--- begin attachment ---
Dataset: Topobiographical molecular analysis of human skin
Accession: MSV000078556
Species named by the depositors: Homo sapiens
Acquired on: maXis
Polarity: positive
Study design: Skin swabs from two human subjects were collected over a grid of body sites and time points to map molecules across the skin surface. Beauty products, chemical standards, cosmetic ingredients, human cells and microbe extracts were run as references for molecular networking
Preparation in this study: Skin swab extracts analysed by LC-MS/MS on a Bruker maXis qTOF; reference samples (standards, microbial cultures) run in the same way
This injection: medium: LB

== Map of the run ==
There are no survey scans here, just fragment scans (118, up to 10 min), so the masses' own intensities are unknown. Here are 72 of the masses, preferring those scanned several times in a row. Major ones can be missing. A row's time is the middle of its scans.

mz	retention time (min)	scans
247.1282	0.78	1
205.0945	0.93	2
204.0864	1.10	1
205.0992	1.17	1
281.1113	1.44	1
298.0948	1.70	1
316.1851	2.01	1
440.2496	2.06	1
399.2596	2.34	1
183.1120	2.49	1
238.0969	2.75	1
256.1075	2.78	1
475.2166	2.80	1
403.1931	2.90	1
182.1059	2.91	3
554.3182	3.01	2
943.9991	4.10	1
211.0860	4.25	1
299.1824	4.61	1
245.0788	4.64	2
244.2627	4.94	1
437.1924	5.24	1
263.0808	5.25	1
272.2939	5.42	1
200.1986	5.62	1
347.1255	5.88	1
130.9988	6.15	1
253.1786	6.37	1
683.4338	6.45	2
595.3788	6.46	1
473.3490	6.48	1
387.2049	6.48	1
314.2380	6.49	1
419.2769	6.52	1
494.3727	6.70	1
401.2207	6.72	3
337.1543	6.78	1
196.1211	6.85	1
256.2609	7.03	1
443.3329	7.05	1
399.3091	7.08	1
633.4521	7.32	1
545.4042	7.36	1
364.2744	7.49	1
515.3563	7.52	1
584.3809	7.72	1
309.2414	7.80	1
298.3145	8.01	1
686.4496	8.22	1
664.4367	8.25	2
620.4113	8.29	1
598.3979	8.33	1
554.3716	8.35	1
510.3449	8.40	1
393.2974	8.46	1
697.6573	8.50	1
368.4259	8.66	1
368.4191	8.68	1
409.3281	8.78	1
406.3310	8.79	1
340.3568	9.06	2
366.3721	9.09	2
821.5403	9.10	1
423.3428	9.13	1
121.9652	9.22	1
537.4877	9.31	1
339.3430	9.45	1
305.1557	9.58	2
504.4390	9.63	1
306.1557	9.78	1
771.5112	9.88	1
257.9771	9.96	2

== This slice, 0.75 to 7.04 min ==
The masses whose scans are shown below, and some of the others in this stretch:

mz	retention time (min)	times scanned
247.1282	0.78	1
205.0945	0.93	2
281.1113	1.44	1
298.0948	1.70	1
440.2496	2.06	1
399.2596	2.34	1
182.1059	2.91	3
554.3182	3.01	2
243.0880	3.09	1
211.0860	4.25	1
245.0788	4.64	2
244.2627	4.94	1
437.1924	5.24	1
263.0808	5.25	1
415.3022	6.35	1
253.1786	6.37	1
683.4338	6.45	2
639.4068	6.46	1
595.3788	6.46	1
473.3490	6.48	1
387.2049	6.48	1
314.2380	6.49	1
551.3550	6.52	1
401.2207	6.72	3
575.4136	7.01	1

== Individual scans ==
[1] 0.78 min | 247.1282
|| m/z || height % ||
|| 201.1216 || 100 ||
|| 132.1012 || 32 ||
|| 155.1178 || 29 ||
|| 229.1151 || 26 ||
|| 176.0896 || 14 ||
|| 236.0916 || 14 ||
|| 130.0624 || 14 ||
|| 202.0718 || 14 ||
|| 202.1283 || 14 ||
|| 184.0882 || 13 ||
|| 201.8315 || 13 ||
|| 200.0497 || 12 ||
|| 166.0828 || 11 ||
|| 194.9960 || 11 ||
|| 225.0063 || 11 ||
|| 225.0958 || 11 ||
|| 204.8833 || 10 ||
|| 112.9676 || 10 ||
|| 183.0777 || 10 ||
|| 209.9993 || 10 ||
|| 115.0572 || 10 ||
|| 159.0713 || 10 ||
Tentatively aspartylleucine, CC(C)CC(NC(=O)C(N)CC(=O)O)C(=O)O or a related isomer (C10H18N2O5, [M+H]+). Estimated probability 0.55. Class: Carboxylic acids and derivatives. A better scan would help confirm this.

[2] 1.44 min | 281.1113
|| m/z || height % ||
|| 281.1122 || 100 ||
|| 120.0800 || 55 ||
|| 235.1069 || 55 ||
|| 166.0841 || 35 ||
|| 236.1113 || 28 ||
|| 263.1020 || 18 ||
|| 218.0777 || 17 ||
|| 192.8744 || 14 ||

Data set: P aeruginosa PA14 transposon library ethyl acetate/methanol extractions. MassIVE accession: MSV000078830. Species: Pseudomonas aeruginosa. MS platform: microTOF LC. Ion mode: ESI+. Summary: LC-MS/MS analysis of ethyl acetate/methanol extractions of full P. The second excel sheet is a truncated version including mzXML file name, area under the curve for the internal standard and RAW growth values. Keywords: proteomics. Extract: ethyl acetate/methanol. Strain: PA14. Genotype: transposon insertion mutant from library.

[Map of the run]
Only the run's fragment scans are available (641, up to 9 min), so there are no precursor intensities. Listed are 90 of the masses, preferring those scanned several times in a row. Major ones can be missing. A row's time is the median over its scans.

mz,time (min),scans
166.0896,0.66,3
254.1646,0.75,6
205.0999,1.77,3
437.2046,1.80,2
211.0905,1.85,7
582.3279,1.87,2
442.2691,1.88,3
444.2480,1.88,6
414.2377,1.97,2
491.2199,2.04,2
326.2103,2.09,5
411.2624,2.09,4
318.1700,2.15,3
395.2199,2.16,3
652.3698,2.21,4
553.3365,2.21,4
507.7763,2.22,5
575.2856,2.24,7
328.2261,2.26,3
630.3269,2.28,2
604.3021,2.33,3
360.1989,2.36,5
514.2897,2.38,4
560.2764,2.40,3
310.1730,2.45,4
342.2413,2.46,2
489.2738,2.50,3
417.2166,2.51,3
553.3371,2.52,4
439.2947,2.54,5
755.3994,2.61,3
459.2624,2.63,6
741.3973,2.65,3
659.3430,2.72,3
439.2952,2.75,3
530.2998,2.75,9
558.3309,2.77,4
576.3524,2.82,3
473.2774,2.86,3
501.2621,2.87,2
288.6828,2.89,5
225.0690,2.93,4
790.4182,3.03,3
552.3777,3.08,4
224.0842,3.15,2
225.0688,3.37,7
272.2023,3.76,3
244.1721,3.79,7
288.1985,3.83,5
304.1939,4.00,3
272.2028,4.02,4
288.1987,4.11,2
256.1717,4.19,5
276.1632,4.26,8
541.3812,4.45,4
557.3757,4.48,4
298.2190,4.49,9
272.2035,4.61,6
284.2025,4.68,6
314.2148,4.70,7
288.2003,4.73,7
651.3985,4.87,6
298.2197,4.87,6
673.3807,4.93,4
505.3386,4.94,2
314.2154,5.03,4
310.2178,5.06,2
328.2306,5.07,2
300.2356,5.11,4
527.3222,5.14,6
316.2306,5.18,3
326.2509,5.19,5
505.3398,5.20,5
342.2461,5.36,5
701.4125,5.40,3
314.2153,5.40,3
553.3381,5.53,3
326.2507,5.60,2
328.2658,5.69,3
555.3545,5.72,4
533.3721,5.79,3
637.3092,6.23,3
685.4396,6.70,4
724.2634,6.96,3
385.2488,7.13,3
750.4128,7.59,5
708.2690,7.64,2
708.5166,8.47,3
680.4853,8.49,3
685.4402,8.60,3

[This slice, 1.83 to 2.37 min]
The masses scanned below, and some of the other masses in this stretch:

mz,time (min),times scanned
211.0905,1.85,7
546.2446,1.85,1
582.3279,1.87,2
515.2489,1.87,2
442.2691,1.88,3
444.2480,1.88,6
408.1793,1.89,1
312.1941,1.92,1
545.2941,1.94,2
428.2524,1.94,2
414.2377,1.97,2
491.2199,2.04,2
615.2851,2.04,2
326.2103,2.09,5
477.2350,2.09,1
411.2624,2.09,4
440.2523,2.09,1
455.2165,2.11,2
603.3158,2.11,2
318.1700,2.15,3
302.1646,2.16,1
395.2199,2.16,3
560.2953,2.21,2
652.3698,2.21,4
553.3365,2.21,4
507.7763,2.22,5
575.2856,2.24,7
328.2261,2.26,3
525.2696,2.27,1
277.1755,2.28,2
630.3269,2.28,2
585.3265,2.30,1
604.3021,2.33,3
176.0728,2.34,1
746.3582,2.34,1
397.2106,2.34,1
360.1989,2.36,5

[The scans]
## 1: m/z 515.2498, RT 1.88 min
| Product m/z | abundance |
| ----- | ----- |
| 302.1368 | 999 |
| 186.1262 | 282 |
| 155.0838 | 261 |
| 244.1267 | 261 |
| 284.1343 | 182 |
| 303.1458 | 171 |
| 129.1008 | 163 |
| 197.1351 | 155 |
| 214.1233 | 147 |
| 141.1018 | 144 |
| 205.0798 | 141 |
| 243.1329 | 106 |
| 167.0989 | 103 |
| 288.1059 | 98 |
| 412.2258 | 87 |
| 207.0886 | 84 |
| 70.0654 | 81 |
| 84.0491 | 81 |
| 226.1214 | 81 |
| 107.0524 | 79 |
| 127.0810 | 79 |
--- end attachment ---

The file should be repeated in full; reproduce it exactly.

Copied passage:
Dataset: Topobiographical molecular analysis of human skin
Accession: MSV000078556
Species named by the depositors: Homo sapiens
Acquired on: maXis
Polarity: positive
Study design: Skin swabs from two human subjects were collected over a grid of body sites and time points to map molecules across the skin surface. Beauty products, chemical standards, cosmetic ingredients, human cells and microbe extracts were run as references for molecular networking
Preparation in this study: Skin swab extracts analysed by LC-MS/MS on a Bruker maXis qTOF; reference samples (standards, microbial cultures) run in the same way
This injection: medium: LB

== Map of the run ==
There are no survey scans here, just fragment scans (118, up to 10 min), so the masses' own intensities are unknown. Here are 72 of the masses, preferring those scanned several times in a row. Major ones can be missing. A row's time is the middle of its scans.

mz	retention time (min)	scans
247.1282	0.78	1
205.0945	0.93	2
204.0864	1.10	1
205.0992	1.17	1
281.1113	1.44	1
298.0948	1.70	1
316.1851	2.01	1
440.2496	2.06	1
399.2596	2.34	1
183.1120	2.49	1
238.0969	2.75	1
256.1075	2.78	1
475.2166	2.80	1
403.1931	2.90	1
182.1059	2.91	3
554.3182	3.01	2
943.9991	4.10	1
211.0860	4.25	1
299.1824	4.61	1
245.0788	4.64	2
244.2627	4.94	1
437.1924	5.24	1
263.0808	5.25	1
272.2939	5.42	1
200.1986	5.62	1
347.1255	5.88	1
130.9988	6.15	1
253.1786	6.37	1
683.4338	6.45	2
595.3788	6.46	1
473.3490	6.48	1
387.2049	6.48	1
314.2380	6.49	1
419.2769	6.52	1
494.3727	6.70	1
401.2207	6.72	3
337.1543	6.78	1
196.1211	6.85	1
256.2609	7.03	1
443.3329	7.05	1
399.3091	7.08	1
633.4521	7.32	1
545.4042	7.36	1
364.2744	7.49	1
515.3563	7.52	1
584.3809	7.72	1
309.2414	7.80	1
298.3145	8.01	1
686.4496	8.22	1
664.4367	8.25	2
620.4113	8.29	1
598.3979	8.33	1
554.3716	8.35	1
510.3449	8.40	1
393.2974	8.46	1
697.6573	8.50	1
368.4259	8.66	1
368.4191	8.68	1
409.3281	8.78	1
406.3310	8.79	1
340.3568	9.06	2
366.3721	9.09	2
821.5403	9.10	1
423.3428	9.13	1
121.9652	9.22	1
537.4877	9.31	1
339.3430	9.45	1
305.1557	9.58	2
504.4390	9.63	1
306.1557	9.78	1
771.5112	9.88	1
257.9771	9.96	2

== This slice, 0.75 to 7.04 min ==
The masses whose scans are shown below, and some of the others in this stretch:

mz	retention time (min)	times scanned
247.1282	0.78	1
205.0945	0.93	2
281.1113	1.44	1
298.0948	1.70	1
440.2496	2.06	1
399.2596	2.34	1
182.1059	2.91	3
554.3182	3.01	2
243.0880	3.09	1
211.0860	4.25	1
245.0788	4.64	2
244.2627	4.94	1
437.1924	5.24	1
263.0808	5.25	1
415.3022	6.35	1
253.1786	6.37	1
683.4338	6.45	2
639.4068	6.46	1
595.3788	6.46	1
473.3490	6.48	1
387.2049	6.48	1
314.2380	6.49	1
551.3550	6.52	1
401.2207	6.72	3
575.4136	7.01	1

== Individual scans ==
[1] 0.78 min | 247.1282
|| m/z || height % ||
|| 201.1216 || 100 ||
|| 132.1012 || 32 ||
|| 155.1178 || 29 ||
|| 229.1151 || 26 ||
|| 176.0896 || 14 ||
|| 236.0916 || 14 ||
|| 130.0624 || 14 ||
|| 202.0718 || 14 ||
|| 202.1283 || 14 ||
|| 184.0882 || 13 ||
|| 201.8315 || 13 ||
|| 200.0497 || 12 ||
|| 166.0828 || 11 ||
|| 194.9960 || 11 ||
|| 225.0063 || 11 ||
|| 225.0958 || 11 ||
|| 204.8833 || 10 ||
|| 112.9676 || 10 ||
|| 183.0777 || 10 ||
|| 209.9993 || 10 ||
|| 115.0572 || 10 ||
|| 159.0713 || 10 ||
Tentatively aspartylleucine, CC(C)CC(NC(=O)C(N)CC(=O)O)C(=O)O or a related isomer (C10H18N2O5, [M+H]+). Estimated probability 0.55. Class: Carboxylic acids and derivatives. A better scan would help confirm this.

[2] 1.44 min | 281.1113
|| m/z || height % ||
|| 281.1122 || 100 ||
|| 120.0800 || 55 ||
|| 235.1069 || 55 ||
|| 166.0841 || 35 ||
|| 236.1113 || 28 ||
|| 263.1020 || 18 ||
|| 218.0777 || 17 ||
|| 192.8744 || 14 ||

Data set: P aeruginosa PA14 transposon library ethyl acetate/methanol extractions. MassIVE accession: MSV000078830. Species: Pseudomonas aeruginosa. MS platform: microTOF LC. Ion mode: ESI+. Summary: LC-MS/MS analysis of ethyl acetate/methanol extractions of full P. The second excel sheet is a truncated version including mzXML file name, area under the curve for the internal standard and RAW growth values. Keywords: proteomics. Extract: ethyl acetate/methanol. Strain: PA14. Genotype: transposon insertion mutant from library.

[Map of the run]
Only the run's fragment scans are available (641, up to 9 min), so there are no precursor intensities. Listed are 90 of the masses, preferring those scanned several times in a row. Major ones can be missing. A row's time is the median over its scans.

mz,time (min),scans
166.0896,0.66,3
254.1646,0.75,6
205.0999,1.77,3
437.2046,1.80,2
211.0905,1.85,7
582.3279,1.87,2
442.2691,1.88,3
444.2480,1.88,6
414.2377,1.97,2
491.2199,2.04,2
326.2103,2.09,5
411.2624,2.09,4
318.1700,2.15,3
395.2199,2.16,3
652.3698,2.21,4
553.3365,2.21,4
507.7763,2.22,5
575.2856,2.24,7
328.2261,2.26,3
630.3269,2.28,2
604.3021,2.33,3
360.1989,2.36,5
514.2897,2.38,4
560.2764,2.40,3
310.1730,2.45,4
342.2413,2.46,2
489.2738,2.50,3
417.2166,2.51,3
553.3371,2.52,4
439.2947,2.54,5
755.3994,2.61,3
459.2624,2.63,6
741.3973,2.65,3
659.3430,2.72,3
439.2952,2.75,3
530.2998,2.75,9
558.3309,2.77,4
576.3524,2.82,3
473.2774,2.86,3
501.2621,2.87,2
288.6828,2.89,5
225.0690,2.93,4
790.4182,3.03,3
552.3777,3.08,4
224.0842,3.15,2
225.0688,3.37,7
272.2023,3.76,3
244.1721,3.79,7
288.1985,3.83,5
304.1939,4.00,3
272.2028,4.02,4
288.1987,4.11,2
256.1717,4.19,5
276.1632,4.26,8
541.3812,4.45,4
557.3757,4.48,4
298.2190,4.49,9
272.2035,4.61,6
284.2025,4.68,6
314.2148,4.70,7
288.2003,4.73,7
651.3985,4.87,6
298.2197,4.87,6
673.3807,4.93,4
505.3386,4.94,2
314.2154,5.03,4
310.2178,5.06,2
328.2306,5.07,2
300.2356,5.11,4
527.3222,5.14,6
316.2306,5.18,3
326.2509,5.19,5
505.3398,5.20,5
342.2461,5.36,5
701.4125,5.40,3
314.2153,5.40,3
553.3381,5.53,3
326.2507,5.60,2
328.2658,5.69,3
555.3545,5.72,4
533.3721,5.79,3
637.3092,6.23,3
685.4396,6.70,4
724.2634,6.96,3
385.2488,7.13,3
750.4128,7.59,5
708.2690,7.64,2
708.5166,8.47,3
680.4853,8.49,3
685.4402,8.60,3

[This slice, 1.83 to 2.37 min]
The masses scanned below, and some of the other masses in this stretch:

mz,time (min),times scanned
211.0905,1.85,7
546.2446,1.85,1
582.3279,1.87,2
515.2489,1.87,2
442.2691,1.88,3
444.2480,1.88,6
408.1793,1.89,1
312.1941,1.92,1
545.2941,1.94,2
428.2524,1.94,2
414.2377,1.97,2
491.2199,2.04,2
615.2851,2.04,2
326.2103,2.09,5
477.2350,2.09,1
411.2624,2.09,4
440.2523,2.09,1
455.2165,2.11,2
603.3158,2.11,2
318.1700,2.15,3
302.1646,2.16,1
395.2199,2.16,3
560.2953,2.21,2
652.3698,2.21,4
553.3365,2.21,4
507.7763,2.22,5
575.2856,2.24,7
328.2261,2.26,3
525.2696,2.27,1
277.1755,2.28,2
630.3269,2.28,2
585.3265,2.30,1
604.3021,2.33,3
176.0728,2.34,1
746.3582,2.34,1
397.2106,2.34,1
360.1989,2.36,5

[The scans]
## 1: m/z 515.2498, RT 1.88 min
| Product m/z | abundance |
| ----- | ----- |
| 302.1368 | 999 |
| 186.1262 | 282 |
| 155.0838 | 261 |
| 244.1267 | 261 |
| 284.1343 | 182 |
| 303.1458 | 171 |
| 129.1008 | 163 |
| 197.1351 | 155 |
| 214.1233 | 147 |
| 141.1018 | 144 |
| 205.0798 | 141 |
| 243.1329 | 106 |
| 167.0989 | 103 |
| 288.1059 | 98 |
| 412.2258 | 87 |
| 207.0886 | 84 |
| 70.0654 | 81 |
| 84.0491 | 81 |
| 226.1214 | 81 |
| 107.0524 | 79 |
| 127.0810 | 79 |